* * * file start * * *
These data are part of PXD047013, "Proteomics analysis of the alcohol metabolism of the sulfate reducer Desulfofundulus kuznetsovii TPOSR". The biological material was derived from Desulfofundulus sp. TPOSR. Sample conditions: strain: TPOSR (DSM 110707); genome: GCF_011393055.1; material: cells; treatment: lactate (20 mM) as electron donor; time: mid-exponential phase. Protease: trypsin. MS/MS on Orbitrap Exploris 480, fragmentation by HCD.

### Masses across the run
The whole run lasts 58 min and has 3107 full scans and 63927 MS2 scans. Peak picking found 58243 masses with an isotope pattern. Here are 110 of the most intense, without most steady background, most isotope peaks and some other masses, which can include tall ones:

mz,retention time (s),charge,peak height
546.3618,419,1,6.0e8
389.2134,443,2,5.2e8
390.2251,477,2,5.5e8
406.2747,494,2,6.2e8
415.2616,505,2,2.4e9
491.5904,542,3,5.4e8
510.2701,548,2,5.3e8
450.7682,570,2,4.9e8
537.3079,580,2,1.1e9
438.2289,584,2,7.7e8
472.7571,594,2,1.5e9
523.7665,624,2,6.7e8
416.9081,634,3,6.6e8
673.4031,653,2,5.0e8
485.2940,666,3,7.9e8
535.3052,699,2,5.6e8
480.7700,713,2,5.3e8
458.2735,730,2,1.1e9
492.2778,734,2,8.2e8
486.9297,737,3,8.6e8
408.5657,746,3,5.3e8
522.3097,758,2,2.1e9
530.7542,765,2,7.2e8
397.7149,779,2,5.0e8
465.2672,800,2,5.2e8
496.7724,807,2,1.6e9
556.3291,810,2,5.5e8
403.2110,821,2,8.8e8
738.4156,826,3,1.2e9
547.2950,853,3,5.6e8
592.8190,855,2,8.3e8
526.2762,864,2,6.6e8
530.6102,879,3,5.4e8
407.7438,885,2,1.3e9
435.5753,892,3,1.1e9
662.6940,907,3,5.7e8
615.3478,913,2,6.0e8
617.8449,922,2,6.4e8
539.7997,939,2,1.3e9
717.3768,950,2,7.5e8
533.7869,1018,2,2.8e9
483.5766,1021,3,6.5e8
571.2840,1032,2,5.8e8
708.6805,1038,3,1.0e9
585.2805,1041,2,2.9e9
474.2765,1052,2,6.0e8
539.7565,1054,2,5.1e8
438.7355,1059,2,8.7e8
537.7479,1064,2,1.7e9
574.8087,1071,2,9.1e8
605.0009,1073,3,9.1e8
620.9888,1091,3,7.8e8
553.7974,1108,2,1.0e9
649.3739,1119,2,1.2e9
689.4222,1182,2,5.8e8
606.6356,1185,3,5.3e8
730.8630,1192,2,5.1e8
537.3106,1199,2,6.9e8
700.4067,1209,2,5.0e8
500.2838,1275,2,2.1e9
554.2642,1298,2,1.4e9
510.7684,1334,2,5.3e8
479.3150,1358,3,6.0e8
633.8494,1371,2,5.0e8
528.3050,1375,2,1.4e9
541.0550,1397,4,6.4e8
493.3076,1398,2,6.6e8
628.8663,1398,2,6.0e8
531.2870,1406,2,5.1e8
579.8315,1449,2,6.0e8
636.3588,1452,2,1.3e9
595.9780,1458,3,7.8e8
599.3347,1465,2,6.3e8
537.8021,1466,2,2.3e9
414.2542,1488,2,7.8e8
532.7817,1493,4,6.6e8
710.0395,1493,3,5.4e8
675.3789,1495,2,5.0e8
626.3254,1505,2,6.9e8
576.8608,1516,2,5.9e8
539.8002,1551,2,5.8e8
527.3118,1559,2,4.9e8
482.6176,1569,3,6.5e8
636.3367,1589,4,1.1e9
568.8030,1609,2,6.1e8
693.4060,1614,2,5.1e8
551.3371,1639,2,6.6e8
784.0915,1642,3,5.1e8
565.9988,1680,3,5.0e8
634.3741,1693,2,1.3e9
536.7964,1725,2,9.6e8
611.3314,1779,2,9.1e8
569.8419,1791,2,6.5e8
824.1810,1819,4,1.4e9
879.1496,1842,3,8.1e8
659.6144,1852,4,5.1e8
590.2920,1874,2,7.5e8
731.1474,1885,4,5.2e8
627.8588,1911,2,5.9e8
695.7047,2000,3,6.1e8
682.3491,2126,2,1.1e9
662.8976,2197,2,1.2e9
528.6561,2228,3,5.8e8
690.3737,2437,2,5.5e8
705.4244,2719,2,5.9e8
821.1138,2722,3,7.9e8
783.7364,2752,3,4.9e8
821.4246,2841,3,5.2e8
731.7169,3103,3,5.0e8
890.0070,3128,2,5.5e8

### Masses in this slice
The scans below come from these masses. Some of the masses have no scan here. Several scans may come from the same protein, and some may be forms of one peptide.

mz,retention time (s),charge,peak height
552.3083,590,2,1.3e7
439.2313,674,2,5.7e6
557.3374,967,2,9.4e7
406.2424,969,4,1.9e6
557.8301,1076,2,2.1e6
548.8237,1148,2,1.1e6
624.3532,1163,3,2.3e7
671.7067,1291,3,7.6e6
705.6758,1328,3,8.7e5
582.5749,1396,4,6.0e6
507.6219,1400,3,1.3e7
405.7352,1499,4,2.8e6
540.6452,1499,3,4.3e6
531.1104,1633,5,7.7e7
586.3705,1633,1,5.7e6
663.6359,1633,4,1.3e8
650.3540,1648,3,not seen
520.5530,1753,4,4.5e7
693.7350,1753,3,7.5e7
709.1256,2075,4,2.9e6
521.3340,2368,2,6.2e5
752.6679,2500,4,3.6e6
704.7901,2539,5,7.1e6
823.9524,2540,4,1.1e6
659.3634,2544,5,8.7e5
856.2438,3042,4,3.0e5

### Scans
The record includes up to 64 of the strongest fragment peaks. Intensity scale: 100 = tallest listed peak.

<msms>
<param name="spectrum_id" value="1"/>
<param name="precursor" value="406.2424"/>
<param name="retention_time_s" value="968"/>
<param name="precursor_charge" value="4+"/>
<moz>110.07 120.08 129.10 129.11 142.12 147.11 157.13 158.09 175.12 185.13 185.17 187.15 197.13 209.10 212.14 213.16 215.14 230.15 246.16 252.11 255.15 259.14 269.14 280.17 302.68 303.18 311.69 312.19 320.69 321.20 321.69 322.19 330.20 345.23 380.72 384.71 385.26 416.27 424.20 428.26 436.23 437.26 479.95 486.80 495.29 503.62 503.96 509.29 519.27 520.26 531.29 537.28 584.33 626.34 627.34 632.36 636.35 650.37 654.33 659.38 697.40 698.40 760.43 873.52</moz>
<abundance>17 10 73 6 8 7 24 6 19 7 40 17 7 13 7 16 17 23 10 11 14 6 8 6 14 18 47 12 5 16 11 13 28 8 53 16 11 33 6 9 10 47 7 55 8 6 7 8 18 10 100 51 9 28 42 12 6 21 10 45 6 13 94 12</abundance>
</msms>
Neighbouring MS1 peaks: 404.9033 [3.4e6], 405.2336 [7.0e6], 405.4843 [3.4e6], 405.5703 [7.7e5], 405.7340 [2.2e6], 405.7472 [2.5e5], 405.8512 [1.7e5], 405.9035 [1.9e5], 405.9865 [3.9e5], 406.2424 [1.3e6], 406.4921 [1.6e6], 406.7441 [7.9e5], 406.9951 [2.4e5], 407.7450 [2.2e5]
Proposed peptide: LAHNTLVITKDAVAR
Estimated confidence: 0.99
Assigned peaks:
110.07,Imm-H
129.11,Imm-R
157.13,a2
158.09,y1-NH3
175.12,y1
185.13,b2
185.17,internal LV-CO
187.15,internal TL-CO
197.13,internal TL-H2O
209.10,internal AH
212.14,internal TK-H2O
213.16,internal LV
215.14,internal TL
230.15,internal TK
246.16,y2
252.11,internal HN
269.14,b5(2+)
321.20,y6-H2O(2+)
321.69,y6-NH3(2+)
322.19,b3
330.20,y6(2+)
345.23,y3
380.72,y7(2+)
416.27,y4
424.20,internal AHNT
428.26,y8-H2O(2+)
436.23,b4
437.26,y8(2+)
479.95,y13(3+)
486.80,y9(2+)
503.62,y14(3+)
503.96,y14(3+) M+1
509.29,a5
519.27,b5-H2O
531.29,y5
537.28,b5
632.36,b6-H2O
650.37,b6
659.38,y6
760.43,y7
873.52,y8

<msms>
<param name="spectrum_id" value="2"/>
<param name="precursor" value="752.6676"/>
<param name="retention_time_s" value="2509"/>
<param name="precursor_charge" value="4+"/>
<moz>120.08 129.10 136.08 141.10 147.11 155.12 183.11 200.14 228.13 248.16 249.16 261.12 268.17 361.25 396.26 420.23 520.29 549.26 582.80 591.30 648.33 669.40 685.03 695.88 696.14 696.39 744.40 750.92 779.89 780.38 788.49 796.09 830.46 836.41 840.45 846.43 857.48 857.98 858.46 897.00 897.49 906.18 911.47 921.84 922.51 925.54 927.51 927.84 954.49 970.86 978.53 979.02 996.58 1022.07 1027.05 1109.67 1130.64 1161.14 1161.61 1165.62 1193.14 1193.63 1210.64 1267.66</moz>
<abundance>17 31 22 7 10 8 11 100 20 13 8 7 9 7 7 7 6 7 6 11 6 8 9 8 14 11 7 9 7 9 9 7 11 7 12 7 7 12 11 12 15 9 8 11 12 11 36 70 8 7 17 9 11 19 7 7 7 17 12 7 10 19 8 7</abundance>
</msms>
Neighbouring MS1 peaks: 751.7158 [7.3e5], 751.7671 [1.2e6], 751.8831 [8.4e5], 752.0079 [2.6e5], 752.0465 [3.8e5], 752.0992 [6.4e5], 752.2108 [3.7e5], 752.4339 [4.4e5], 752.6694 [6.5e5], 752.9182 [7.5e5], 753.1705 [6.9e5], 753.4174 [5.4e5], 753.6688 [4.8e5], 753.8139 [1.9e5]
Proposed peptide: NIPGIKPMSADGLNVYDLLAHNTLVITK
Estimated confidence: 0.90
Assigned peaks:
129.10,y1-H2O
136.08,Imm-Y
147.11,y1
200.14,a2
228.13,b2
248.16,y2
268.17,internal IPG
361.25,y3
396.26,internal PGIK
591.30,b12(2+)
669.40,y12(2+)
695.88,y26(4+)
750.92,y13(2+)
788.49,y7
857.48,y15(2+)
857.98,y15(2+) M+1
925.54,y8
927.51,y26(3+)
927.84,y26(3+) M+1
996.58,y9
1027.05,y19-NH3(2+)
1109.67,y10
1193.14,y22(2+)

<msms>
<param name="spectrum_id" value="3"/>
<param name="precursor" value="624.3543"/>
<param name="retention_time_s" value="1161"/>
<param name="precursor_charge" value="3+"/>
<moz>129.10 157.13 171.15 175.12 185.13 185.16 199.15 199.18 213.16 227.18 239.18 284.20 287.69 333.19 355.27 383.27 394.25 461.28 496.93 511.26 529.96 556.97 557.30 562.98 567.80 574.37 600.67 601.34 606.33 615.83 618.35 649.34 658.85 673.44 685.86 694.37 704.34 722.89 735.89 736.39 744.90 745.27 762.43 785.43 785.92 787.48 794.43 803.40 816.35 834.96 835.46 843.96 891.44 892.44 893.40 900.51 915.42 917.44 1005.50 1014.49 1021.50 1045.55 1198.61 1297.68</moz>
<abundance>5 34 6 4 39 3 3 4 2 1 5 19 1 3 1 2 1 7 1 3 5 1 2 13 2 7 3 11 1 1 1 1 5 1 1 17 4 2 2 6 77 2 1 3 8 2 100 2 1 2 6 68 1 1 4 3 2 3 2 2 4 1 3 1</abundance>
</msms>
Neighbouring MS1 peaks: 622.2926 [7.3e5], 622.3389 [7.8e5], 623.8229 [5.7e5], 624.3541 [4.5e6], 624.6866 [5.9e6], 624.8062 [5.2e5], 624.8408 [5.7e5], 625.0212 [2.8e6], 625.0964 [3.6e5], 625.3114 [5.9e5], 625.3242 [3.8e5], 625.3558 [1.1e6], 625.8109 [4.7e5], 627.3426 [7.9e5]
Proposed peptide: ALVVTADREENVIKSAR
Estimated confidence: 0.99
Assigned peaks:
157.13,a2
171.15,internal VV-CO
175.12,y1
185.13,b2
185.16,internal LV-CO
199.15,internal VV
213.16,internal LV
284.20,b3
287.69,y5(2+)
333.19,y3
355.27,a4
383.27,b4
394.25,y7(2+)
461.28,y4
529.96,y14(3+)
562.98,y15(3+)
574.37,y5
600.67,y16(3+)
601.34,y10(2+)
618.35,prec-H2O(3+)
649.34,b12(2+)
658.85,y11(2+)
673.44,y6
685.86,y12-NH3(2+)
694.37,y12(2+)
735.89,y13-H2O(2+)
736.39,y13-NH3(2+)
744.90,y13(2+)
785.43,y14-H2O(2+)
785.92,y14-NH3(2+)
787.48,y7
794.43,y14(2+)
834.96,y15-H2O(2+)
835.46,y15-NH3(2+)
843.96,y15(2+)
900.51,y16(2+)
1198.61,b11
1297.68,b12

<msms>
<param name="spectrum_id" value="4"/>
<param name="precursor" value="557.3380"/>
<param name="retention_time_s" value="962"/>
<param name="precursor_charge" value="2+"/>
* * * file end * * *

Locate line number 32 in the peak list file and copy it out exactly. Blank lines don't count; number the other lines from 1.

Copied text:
403.2110,821,2,8.8e8